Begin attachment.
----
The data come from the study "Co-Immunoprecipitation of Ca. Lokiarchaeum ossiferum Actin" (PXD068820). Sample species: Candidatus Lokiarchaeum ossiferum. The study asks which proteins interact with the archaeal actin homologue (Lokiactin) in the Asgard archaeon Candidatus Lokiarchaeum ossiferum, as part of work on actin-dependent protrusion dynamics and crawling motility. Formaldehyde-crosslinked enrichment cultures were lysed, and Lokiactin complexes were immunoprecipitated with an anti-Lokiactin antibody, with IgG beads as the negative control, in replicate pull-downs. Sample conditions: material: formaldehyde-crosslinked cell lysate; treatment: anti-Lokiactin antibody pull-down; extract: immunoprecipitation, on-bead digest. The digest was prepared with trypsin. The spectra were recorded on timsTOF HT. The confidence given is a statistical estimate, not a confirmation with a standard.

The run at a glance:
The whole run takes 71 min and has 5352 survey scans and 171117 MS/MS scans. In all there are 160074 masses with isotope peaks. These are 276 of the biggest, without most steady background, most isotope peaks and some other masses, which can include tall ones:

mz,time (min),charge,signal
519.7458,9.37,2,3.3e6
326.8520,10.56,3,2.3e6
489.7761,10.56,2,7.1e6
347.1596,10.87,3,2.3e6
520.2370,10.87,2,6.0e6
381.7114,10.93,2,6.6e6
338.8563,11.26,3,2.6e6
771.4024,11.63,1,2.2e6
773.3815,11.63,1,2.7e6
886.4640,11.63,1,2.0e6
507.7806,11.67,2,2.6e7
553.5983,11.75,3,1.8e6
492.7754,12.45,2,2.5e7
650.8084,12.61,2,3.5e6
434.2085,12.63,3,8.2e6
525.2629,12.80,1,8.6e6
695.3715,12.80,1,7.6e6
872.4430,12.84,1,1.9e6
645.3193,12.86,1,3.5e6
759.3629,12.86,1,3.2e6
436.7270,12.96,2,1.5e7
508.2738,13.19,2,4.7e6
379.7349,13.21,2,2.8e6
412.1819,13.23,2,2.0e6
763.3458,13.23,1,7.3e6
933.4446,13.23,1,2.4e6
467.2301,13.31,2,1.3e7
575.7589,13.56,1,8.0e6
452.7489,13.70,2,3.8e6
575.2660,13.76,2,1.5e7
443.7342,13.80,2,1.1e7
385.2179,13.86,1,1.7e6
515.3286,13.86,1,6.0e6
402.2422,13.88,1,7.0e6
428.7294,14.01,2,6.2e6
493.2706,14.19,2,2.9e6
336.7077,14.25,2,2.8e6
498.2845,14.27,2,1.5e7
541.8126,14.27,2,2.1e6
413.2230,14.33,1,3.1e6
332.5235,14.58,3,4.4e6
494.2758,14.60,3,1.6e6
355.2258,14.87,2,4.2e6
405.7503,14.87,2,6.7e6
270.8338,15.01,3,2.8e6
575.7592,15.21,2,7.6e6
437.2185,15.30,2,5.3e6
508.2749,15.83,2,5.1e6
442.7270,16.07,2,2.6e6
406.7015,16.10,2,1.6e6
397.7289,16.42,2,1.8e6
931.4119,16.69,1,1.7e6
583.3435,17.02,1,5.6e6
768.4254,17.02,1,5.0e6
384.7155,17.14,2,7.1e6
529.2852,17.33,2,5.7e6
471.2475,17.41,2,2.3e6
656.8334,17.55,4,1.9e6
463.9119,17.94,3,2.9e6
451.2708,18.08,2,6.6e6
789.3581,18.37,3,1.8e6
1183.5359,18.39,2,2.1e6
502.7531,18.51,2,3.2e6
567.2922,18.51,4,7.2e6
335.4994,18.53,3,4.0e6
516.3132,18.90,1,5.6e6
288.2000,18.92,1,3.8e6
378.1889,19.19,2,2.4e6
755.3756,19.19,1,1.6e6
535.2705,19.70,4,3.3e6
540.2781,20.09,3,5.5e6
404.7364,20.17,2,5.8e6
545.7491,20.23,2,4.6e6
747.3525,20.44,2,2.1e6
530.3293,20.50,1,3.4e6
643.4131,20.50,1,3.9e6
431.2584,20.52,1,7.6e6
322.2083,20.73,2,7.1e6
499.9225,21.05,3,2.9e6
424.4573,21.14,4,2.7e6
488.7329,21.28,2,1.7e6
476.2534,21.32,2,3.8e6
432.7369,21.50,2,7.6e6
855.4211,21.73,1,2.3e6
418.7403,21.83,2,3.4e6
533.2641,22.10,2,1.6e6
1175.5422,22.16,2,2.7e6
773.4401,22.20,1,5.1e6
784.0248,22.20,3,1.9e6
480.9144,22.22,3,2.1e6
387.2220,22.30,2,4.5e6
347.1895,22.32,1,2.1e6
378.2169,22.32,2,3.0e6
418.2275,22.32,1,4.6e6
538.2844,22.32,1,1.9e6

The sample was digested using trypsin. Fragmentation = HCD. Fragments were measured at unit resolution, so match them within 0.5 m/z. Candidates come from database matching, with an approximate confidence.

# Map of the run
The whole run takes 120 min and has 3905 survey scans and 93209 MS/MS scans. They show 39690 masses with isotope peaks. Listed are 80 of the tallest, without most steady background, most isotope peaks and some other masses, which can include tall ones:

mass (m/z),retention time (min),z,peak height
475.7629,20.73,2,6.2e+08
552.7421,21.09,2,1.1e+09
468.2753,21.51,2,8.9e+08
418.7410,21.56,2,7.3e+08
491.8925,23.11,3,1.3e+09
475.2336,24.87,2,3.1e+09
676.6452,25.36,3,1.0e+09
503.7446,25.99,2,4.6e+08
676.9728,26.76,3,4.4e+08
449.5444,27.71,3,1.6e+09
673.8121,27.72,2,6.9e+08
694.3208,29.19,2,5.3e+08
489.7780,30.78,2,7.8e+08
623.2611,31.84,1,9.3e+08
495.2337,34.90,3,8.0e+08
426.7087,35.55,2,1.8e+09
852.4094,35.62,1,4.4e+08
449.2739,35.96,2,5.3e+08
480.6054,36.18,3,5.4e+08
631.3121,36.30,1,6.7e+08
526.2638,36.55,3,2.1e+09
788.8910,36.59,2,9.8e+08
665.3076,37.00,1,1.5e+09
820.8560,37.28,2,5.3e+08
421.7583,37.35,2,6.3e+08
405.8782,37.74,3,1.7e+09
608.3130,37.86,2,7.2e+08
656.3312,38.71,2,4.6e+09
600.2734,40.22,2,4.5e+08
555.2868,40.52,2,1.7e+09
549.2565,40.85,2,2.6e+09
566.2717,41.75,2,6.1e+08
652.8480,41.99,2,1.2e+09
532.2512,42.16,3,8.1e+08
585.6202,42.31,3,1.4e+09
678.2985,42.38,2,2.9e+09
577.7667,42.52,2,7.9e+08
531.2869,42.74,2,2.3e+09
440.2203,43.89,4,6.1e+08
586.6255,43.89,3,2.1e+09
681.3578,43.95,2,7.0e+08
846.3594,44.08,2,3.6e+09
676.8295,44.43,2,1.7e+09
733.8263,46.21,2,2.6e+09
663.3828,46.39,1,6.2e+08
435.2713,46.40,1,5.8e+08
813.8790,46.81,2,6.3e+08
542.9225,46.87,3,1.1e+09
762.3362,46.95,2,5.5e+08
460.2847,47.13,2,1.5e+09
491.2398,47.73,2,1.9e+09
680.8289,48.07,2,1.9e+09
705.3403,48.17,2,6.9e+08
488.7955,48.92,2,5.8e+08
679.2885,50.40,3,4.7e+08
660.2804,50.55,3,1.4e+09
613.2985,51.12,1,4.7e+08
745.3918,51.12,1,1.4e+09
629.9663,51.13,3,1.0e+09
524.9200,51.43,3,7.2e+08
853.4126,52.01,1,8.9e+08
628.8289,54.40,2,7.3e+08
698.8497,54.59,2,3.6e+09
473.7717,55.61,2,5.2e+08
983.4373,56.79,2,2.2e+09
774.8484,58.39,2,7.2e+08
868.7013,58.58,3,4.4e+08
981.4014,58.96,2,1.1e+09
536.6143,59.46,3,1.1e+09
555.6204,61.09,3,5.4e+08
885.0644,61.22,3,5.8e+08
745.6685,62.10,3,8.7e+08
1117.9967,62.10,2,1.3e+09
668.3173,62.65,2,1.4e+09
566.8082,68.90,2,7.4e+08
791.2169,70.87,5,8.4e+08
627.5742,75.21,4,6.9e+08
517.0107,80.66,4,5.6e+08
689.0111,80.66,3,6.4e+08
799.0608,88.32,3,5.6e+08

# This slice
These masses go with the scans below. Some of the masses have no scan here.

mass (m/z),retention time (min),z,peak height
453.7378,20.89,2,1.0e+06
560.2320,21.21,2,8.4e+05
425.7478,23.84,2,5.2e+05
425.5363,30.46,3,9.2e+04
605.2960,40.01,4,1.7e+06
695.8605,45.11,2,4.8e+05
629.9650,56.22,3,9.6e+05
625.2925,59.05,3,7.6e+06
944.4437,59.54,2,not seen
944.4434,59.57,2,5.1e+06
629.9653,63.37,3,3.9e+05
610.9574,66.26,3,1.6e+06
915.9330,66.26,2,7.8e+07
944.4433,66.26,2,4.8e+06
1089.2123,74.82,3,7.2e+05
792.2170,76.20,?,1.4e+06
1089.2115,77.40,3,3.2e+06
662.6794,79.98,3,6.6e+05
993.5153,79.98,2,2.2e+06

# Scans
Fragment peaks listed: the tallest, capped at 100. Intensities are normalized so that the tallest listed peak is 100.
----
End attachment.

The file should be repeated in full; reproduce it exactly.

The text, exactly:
The data come from the study "Co-Immunoprecipitation of Ca. Lokiarchaeum ossiferum Actin" (PXD068820). Sample species: Candidatus Lokiarchaeum ossiferum. The study asks which proteins interact with the archaeal actin homologue (Lokiactin) in the Asgard archaeon Candidatus Lokiarchaeum ossiferum, as part of work on actin-dependent protrusion dynamics and crawling motility. Formaldehyde-crosslinked enrichment cultures were lysed, and Lokiactin complexes were immunoprecipitated with an anti-Lokiactin antibody, with IgG beads as the negative control, in replicate pull-downs. Sample conditions: material: formaldehyde-crosslinked cell lysate; treatment: anti-Lokiactin antibody pull-down; extract: immunoprecipitation, on-bead digest. The digest was prepared with trypsin. The spectra were recorded on timsTOF HT. The confidence given is a statistical estimate, not a confirmation with a standard.

The run at a glance:
The whole run takes 71 min and has 5352 survey scans and 171117 MS/MS scans. In all there are 160074 masses with isotope peaks. These are 276 of the biggest, without most steady background, most isotope peaks and some other masses, which can include tall ones:

mz,time (min),charge,signal
519.7458,9.37,2,3.3e6
326.8520,10.56,3,2.3e6
489.7761,10.56,2,7.1e6
347.1596,10.87,3,2.3e6
520.2370,10.87,2,6.0e6
381.7114,10.93,2,6.6e6
338.8563,11.26,3,2.6e6
771.4024,11.63,1,2.2e6
773.3815,11.63,1,2.7e6
886.4640,11.63,1,2.0e6
507.7806,11.67,2,2.6e7
553.5983,11.75,3,1.8e6
492.7754,12.45,2,2.5e7
650.8084,12.61,2,3.5e6
434.2085,12.63,3,8.2e6
525.2629,12.80,1,8.6e6
695.3715,12.80,1,7.6e6
872.4430,12.84,1,1.9e6
645.3193,12.86,1,3.5e6
759.3629,12.86,1,3.2e6
436.7270,12.96,2,1.5e7
508.2738,13.19,2,4.7e6
379.7349,13.21,2,2.8e6
412.1819,13.23,2,2.0e6
763.3458,13.23,1,7.3e6
933.4446,13.23,1,2.4e6
467.2301,13.31,2,1.3e7
575.7589,13.56,1,8.0e6
452.7489,13.70,2,3.8e6
575.2660,13.76,2,1.5e7
443.7342,13.80,2,1.1e7
385.2179,13.86,1,1.7e6
515.3286,13.86,1,6.0e6
402.2422,13.88,1,7.0e6
428.7294,14.01,2,6.2e6
493.2706,14.19,2,2.9e6
336.7077,14.25,2,2.8e6
498.2845,14.27,2,1.5e7
541.8126,14.27,2,2.1e6
413.2230,14.33,1,3.1e6
332.5235,14.58,3,4.4e6
494.2758,14.60,3,1.6e6
355.2258,14.87,2,4.2e6
405.7503,14.87,2,6.7e6
270.8338,15.01,3,2.8e6
575.7592,15.21,2,7.6e6
437.2185,15.30,2,5.3e6
508.2749,15.83,2,5.1e6
442.7270,16.07,2,2.6e6
406.7015,16.10,2,1.6e6
397.7289,16.42,2,1.8e6
931.4119,16.69,1,1.7e6
583.3435,17.02,1,5.6e6
768.4254,17.02,1,5.0e6
384.7155,17.14,2,7.1e6
529.2852,17.33,2,5.7e6
471.2475,17.41,2,2.3e6
656.8334,17.55,4,1.9e6
463.9119,17.94,3,2.9e6
451.2708,18.08,2,6.6e6
789.3581,18.37,3,1.8e6
1183.5359,18.39,2,2.1e6
502.7531,18.51,2,3.2e6
567.2922,18.51,4,7.2e6
335.4994,18.53,3,4.0e6
516.3132,18.90,1,5.6e6
288.2000,18.92,1,3.8e6
378.1889,19.19,2,2.4e6
755.3756,19.19,1,1.6e6
535.2705,19.70,4,3.3e6
540.2781,20.09,3,5.5e6
404.7364,20.17,2,5.8e6
545.7491,20.23,2,4.6e6
747.3525,20.44,2,2.1e6
530.3293,20.50,1,3.4e6
643.4131,20.50,1,3.9e6
431.2584,20.52,1,7.6e6
322.2083,20.73,2,7.1e6
499.9225,21.05,3,2.9e6
424.4573,21.14,4,2.7e6
488.7329,21.28,2,1.7e6
476.2534,21.32,2,3.8e6
432.7369,21.50,2,7.6e6
855.4211,21.73,1,2.3e6
418.7403,21.83,2,3.4e6
533.2641,22.10,2,1.6e6
1175.5422,22.16,2,2.7e6
773.4401,22.20,1,5.1e6
784.0248,22.20,3,1.9e6
480.9144,22.22,3,2.1e6
387.2220,22.30,2,4.5e6
347.1895,22.32,1,2.1e6
378.2169,22.32,2,3.0e6
418.2275,22.32,1,4.6e6
538.2844,22.32,1,1.9e6

The sample was digested using trypsin. Fragmentation = HCD. Fragments were measured at unit resolution, so match them within 0.5 m/z. Candidates come from database matching, with an approximate confidence.

# Map of the run
The whole run takes 120 min and has 3905 survey scans and 93209 MS/MS scans. They show 39690 masses with isotope peaks. Listed are 80 of the tallest, without most steady background, most isotope peaks and some other masses, which can include tall ones:

mass (m/z),retention time (min),z,peak height
475.7629,20.73,2,6.2e+08
552.7421,21.09,2,1.1e+09
468.2753,21.51,2,8.9e+08
418.7410,21.56,2,7.3e+08
491.8925,23.11,3,1.3e+09
475.2336,24.87,2,3.1e+09
676.6452,25.36,3,1.0e+09
503.7446,25.99,2,4.6e+08
676.9728,26.76,3,4.4e+08
449.5444,27.71,3,1.6e+09
673.8121,27.72,2,6.9e+08
694.3208,29.19,2,5.3e+08
489.7780,30.78,2,7.8e+08
623.2611,31.84,1,9.3e+08
495.2337,34.90,3,8.0e+08
426.7087,35.55,2,1.8e+09
852.4094,35.62,1,4.4e+08
449.2739,35.96,2,5.3e+08
480.6054,36.18,3,5.4e+08
631.3121,36.30,1,6.7e+08
526.2638,36.55,3,2.1e+09
788.8910,36.59,2,9.8e+08
665.3076,37.00,1,1.5e+09
820.8560,37.28,2,5.3e+08
421.7583,37.35,2,6.3e+08
405.8782,37.74,3,1.7e+09
608.3130,37.86,2,7.2e+08
656.3312,38.71,2,4.6e+09
600.2734,40.22,2,4.5e+08
555.2868,40.52,2,1.7e+09
549.2565,40.85,2,2.6e+09
566.2717,41.75,2,6.1e+08
652.8480,41.99,2,1.2e+09
532.2512,42.16,3,8.1e+08
585.6202,42.31,3,1.4e+09
678.2985,42.38,2,2.9e+09
577.7667,42.52,2,7.9e+08
531.2869,42.74,2,2.3e+09
440.2203,43.89,4,6.1e+08
586.6255,43.89,3,2.1e+09
681.3578,43.95,2,7.0e+08
846.3594,44.08,2,3.6e+09
676.8295,44.43,2,1.7e+09
733.8263,46.21,2,2.6e+09
663.3828,46.39,1,6.2e+08
435.2713,46.40,1,5.8e+08
813.8790,46.81,2,6.3e+08
542.9225,46.87,3,1.1e+09
762.3362,46.95,2,5.5e+08
460.2847,47.13,2,1.5e+09
491.2398,47.73,2,1.9e+09
680.8289,48.07,2,1.9e+09
705.3403,48.17,2,6.9e+08
488.7955,48.92,2,5.8e+08
679.2885,50.40,3,4.7e+08
660.2804,50.55,3,1.4e+09
613.2985,51.12,1,4.7e+08
745.3918,51.12,1,1.4e+09
629.9663,51.13,3,1.0e+09
524.9200,51.43,3,7.2e+08
853.4126,52.01,1,8.9e+08
628.8289,54.40,2,7.3e+08
698.8497,54.59,2,3.6e+09
473.7717,55.61,2,5.2e+08
983.4373,56.79,2,2.2e+09
774.8484,58.39,2,7.2e+08
868.7013,58.58,3,4.4e+08
981.4014,58.96,2,1.1e+09
536.6143,59.46,3,1.1e+09
555.6204,61.09,3,5.4e+08
885.0644,61.22,3,5.8e+08
745.6685,62.10,3,8.7e+08
1117.9967,62.10,2,1.3e+09
668.3173,62.65,2,1.4e+09
566.8082,68.90,2,7.4e+08
791.2169,70.87,5,8.4e+08
627.5742,75.21,4,6.9e+08
517.0107,80.66,4,5.6e+08
689.0111,80.66,3,6.4e+08
799.0608,88.32,3,5.6e+08

# This slice
These masses go with the scans below. Some of the masses have no scan here.

mass (m/z),retention time (min),z,peak height
453.7378,20.89,2,1.0e+06
560.2320,21.21,2,8.4e+05
425.7478,23.84,2,5.2e+05
425.5363,30.46,3,9.2e+04
605.2960,40.01,4,1.7e+06
695.8605,45.11,2,4.8e+05
629.9650,56.22,3,9.6e+05
625.2925,59.05,3,7.6e+06
944.4437,59.54,2,not seen
944.4434,59.57,2,5.1e+06
629.9653,63.37,3,3.9e+05
610.9574,66.26,3,1.6e+06
915.9330,66.26,2,7.8e+07
944.4433,66.26,2,4.8e+06
1089.2123,74.82,3,7.2e+05
792.2170,76.20,?,1.4e+06
1089.2115,77.40,3,3.2e+06
662.6794,79.98,3,6.6e+05
993.5153,79.98,2,2.2e+06

# Scans
Fragment peaks listed: the tallest, capped at 100. Intensities are normalized so that the tallest listed peak is 100.